Lockheed Martin [LMT] said Thursday it has delivered its 300-kilowatt class laser capability to the Pentagon four months ahead of schedule, with the system set to support the Army’s effort to have tactical vehicle-mounted high energy laser prototypes by fiscal year 2024.

The 300-kilowatt laser, the company’s most powerful to date, was delivered on Aug. 8 and developed for the Office Under Secretary of Defense for Research and Engineering’s (OUSD R&E) High Energy Laser Scaling Initiative (HELSI) program, with company officials noting future opportunities to go after more than 500 kilowatts in power.

U.S. Army’s Indirect Fires Protection Capability-High Energy Laser (IFPC-HEL) Demonstrator laser weapon system. Image courtesy Lockheed Martin

“The HELSI OUSD roadmap absolutely extends beyond 300 kilowatts. It goes to 500 kilowatts. And it’s not just [about] power, but also space, weight and power that goes along with these designs. It’s 500 within a smaller kilogram per kilowatt package and then extending one step further to a megawatt-class high energy laser,” Tyler Griffin, Lockheed Martin’s director of advanced product solutions strategy and business development, told reporters on Thursday. “We see a great opportunity in the next three to four years to scale to that 500-kilowatt [power] and then extend beyond that in the 2028 timeframe to the megawatt-class, if not sooner.”

Race McDermott, Lockheed Martin’s business development lead for airborne directed energy and high-energy laser scaling efforts, noted that work to continue on future phases of HELSI to get after power levels beyond 300-kilowatts would require a new contract action. 

Lockheed Martin is one of three vendors working on OUSD R&E’s HELSI initiative since 2019, with the company noting it was the first to deliver its laser for the program.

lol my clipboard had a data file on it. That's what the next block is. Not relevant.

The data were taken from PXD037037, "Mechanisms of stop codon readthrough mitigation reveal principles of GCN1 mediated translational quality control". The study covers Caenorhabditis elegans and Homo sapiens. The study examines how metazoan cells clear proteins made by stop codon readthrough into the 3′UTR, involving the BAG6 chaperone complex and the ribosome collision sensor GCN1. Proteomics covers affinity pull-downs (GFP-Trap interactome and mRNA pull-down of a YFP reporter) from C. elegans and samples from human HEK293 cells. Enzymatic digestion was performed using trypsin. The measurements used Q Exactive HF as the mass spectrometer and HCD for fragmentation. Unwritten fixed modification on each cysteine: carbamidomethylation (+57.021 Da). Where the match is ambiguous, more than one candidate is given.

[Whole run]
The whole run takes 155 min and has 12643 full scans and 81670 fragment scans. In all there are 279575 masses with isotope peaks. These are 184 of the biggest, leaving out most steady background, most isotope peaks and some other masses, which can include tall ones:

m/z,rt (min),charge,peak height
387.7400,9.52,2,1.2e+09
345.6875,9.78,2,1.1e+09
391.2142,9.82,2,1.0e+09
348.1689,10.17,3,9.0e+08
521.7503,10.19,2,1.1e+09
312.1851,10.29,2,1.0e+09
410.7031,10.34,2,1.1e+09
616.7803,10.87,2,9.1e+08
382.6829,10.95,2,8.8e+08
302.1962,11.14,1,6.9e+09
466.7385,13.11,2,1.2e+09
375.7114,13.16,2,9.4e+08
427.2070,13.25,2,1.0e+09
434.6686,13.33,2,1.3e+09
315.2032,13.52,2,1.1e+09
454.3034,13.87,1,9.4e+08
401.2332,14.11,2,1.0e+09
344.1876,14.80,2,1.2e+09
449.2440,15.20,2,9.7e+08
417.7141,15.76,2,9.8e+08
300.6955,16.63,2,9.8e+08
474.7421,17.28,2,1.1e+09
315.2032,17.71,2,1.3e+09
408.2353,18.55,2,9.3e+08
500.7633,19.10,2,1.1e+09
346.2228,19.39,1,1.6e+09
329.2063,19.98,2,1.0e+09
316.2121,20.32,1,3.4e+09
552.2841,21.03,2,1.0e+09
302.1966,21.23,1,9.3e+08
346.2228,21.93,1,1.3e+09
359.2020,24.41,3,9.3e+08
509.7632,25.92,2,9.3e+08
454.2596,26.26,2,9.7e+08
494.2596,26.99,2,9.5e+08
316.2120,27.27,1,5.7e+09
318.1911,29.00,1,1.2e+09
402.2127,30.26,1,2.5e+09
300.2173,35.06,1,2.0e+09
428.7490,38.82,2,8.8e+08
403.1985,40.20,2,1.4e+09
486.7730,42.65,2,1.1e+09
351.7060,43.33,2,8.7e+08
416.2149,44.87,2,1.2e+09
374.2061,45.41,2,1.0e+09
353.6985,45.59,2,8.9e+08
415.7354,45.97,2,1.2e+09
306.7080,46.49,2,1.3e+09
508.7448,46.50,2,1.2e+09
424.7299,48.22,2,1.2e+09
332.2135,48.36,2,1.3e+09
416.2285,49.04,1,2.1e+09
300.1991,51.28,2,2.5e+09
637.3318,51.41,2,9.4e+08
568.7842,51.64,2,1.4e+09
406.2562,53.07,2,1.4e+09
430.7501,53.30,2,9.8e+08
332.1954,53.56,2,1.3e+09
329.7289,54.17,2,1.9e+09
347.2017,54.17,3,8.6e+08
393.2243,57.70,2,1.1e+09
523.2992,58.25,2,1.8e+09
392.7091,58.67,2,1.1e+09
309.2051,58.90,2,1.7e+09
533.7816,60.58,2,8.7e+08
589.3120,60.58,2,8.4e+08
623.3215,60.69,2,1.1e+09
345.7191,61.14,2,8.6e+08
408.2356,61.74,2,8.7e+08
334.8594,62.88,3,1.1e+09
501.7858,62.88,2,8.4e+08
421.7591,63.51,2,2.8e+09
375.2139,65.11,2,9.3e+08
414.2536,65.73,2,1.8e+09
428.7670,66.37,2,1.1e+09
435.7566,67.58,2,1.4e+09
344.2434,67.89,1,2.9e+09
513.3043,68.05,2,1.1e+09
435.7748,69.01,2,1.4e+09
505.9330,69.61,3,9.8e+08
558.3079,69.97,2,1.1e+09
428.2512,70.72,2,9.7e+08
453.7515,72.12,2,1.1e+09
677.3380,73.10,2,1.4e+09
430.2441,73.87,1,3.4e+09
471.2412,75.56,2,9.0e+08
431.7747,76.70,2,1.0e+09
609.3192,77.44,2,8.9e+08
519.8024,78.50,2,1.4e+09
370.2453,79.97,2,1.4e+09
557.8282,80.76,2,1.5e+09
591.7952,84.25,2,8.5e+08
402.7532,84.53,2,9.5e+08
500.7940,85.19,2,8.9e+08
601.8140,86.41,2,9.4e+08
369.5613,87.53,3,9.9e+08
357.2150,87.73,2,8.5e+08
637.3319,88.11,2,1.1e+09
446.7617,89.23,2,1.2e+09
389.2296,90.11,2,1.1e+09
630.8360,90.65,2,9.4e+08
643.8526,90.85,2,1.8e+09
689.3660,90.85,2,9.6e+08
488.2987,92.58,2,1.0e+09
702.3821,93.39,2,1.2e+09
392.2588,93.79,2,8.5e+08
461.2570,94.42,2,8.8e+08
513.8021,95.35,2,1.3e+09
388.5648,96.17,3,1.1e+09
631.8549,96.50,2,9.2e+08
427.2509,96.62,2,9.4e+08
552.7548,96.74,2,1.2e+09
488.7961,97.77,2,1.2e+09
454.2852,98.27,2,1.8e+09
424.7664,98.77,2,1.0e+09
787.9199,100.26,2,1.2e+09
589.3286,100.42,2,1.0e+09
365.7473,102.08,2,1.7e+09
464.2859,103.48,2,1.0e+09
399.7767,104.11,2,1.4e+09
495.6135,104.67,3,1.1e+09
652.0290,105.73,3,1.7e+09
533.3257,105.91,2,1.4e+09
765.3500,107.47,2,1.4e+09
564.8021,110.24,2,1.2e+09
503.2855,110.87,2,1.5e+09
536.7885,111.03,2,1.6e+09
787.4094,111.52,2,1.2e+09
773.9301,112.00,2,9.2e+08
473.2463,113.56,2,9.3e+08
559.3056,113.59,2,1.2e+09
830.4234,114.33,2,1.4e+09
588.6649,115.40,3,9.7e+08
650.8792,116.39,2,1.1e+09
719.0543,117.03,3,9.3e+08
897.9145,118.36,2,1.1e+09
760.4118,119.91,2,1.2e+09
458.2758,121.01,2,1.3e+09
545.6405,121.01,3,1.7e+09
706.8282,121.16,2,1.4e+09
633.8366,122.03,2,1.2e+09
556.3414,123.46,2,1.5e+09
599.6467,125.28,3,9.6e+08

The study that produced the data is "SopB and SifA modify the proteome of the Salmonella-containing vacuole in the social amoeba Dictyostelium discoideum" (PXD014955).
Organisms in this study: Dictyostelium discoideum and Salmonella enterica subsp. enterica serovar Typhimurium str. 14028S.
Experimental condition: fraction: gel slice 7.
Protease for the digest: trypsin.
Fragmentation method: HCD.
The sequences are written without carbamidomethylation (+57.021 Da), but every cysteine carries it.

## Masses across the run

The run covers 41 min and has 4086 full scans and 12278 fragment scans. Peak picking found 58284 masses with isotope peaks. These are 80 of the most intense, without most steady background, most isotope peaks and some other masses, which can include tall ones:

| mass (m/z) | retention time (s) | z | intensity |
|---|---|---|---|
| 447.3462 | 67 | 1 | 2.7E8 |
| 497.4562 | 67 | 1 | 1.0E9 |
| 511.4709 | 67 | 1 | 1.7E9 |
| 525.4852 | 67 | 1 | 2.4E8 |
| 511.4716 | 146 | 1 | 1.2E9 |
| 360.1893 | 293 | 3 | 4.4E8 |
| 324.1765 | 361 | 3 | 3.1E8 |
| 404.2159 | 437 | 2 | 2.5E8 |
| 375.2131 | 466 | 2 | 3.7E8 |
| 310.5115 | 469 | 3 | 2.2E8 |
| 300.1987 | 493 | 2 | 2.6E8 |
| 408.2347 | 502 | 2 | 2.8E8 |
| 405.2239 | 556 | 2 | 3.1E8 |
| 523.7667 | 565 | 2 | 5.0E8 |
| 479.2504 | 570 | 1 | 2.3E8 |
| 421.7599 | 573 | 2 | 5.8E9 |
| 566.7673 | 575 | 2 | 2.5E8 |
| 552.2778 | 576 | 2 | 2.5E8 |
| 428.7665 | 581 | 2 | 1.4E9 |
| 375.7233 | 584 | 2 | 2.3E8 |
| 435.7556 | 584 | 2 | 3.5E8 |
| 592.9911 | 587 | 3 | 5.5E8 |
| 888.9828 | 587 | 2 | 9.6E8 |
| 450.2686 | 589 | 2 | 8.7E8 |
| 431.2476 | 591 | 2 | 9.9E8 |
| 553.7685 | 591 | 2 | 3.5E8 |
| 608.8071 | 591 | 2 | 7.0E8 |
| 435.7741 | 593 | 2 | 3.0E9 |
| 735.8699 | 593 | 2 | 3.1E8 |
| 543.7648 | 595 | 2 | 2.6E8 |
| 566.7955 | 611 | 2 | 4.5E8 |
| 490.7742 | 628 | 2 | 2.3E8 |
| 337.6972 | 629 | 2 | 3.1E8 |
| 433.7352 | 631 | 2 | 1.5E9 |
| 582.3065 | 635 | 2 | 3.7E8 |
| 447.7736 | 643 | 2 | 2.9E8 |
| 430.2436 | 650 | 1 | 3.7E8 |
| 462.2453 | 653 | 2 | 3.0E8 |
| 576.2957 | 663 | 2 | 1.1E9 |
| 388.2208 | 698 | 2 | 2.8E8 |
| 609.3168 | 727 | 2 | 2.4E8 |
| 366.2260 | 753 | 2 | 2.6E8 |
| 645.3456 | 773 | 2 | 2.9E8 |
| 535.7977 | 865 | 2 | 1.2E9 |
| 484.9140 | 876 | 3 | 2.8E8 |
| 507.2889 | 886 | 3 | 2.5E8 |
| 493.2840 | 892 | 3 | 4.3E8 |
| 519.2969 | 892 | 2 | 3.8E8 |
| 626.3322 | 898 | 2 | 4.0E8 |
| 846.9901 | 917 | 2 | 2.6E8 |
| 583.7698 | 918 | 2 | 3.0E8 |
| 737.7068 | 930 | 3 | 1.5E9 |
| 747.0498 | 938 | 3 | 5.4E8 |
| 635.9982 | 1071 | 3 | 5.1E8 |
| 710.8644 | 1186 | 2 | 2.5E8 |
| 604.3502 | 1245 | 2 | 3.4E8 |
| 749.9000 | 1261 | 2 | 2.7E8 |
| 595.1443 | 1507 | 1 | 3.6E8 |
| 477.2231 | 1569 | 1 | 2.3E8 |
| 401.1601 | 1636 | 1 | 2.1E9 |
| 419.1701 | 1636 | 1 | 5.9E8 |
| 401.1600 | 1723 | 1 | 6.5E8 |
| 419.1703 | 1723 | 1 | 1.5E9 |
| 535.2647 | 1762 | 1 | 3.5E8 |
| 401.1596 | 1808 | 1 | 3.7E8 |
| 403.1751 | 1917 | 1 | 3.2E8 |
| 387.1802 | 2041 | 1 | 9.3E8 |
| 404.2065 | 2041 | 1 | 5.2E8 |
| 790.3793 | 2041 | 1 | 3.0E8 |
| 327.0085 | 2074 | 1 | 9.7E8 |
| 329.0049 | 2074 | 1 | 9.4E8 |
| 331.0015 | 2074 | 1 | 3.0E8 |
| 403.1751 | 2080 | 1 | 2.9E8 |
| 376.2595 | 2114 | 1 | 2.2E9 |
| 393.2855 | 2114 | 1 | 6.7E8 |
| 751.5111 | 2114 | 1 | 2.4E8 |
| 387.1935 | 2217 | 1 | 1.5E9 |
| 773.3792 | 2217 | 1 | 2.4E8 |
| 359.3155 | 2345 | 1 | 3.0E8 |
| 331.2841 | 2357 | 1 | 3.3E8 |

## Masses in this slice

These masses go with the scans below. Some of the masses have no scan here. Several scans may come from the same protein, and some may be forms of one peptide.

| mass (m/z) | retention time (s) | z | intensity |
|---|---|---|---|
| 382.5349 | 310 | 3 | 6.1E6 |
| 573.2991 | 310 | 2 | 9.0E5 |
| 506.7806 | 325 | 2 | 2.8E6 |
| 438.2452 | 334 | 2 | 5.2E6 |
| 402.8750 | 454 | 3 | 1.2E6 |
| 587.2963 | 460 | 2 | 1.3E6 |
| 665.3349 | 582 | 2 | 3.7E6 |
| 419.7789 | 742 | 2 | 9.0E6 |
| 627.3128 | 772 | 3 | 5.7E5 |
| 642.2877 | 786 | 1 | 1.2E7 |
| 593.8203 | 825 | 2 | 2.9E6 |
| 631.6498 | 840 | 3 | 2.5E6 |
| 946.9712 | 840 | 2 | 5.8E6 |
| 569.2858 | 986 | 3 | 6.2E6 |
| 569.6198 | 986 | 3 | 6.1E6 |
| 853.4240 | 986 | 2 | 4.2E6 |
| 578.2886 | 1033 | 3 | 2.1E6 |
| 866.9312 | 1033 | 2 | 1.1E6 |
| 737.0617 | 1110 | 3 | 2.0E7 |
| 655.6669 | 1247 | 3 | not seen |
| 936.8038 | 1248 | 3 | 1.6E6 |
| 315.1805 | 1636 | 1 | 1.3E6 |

“[HELSI] is yet another step in proving that these systems are ready and are able to be deployed as really force multipliers and as part of the directed energy and kinetic energy mix that our warfighters can use to defend against threats like rockets, artilleries, mortars, cruise missiles, UAVs, and small ships,” Rick Cordaro, Lockheed Martin’s vice president of advanced product solutions, told reporters. “Over the last three years, we have designed, built and tested this high energy laser and it is now in the hands of the government.”

The Army has sponsored Lockheed Martin’s 300-kilowatt laser, which will be used for the Indirect Fire Protection Capability-High Energy Laser (IFPC-HEL) program, while the other HELSI vendors include Nutronics Inc. sponsored by the Navy and General Atomics by the Air Force.

“[OUSD R&E] is going to make those [laser] sources available to the services to support their demonstration efforts, which are independent of HELSI. So IFPC[-HEL] is one of those demonstration efforts. That’s being led by the Army. And that program did not develop a laser source because it’s reliant upon this OUSD program to provide this laser source to it. Our laser source was selected by the Army out of the potential ones that are coming out of the HELSI program and they’re leveraging that laser source to complete their demonstrations of ground-based laser weapon system capability with the IFPC-HEL demonstrator program,” McDermott said.

The Army’s plan for IFPC-HEL is to deliver four prototype 300-kilowatt lasers integrated on tactical vehicles to a platoon by FY ‘24.

“As you know, there were multiple vendors selected for HELSI and Lockheed Martin really focused on expanding our production capacity internally to make sure that we can deliver this system in a timely fashion. So we’re really proud to be the first out of the gate…and deliver and have OUSD [R&E] independently check out our laser and confirm that it met the requirements for their program first,” McDermott said. “That’s a big deal because it’s supporting this Army RCCTO effort and time was very important to them to meet the schedule objectives for that program.”

McDermott noted the IFPC-HEL program is heading into lab testing this fall and then field testing through FY ‘23, which follows Lockheed Martin’s testing of its HELSI laser in a lab setting at the company’s facility in Bothell, Washington and independent testing conducted by OUSD R&E. 

The HELSI program aimed to get after scaling up solid state electric laser technology up to the 300-kilowatt class level “while retaining high beam quality” and reducing size and weight requirements, according to McDermott.

“I think we have scaled it down to the point where it is deployable on existing ground, sea and even potentially some air platforms. So I think there’s been some great progress that the HELSI program has made there,” McDermott said.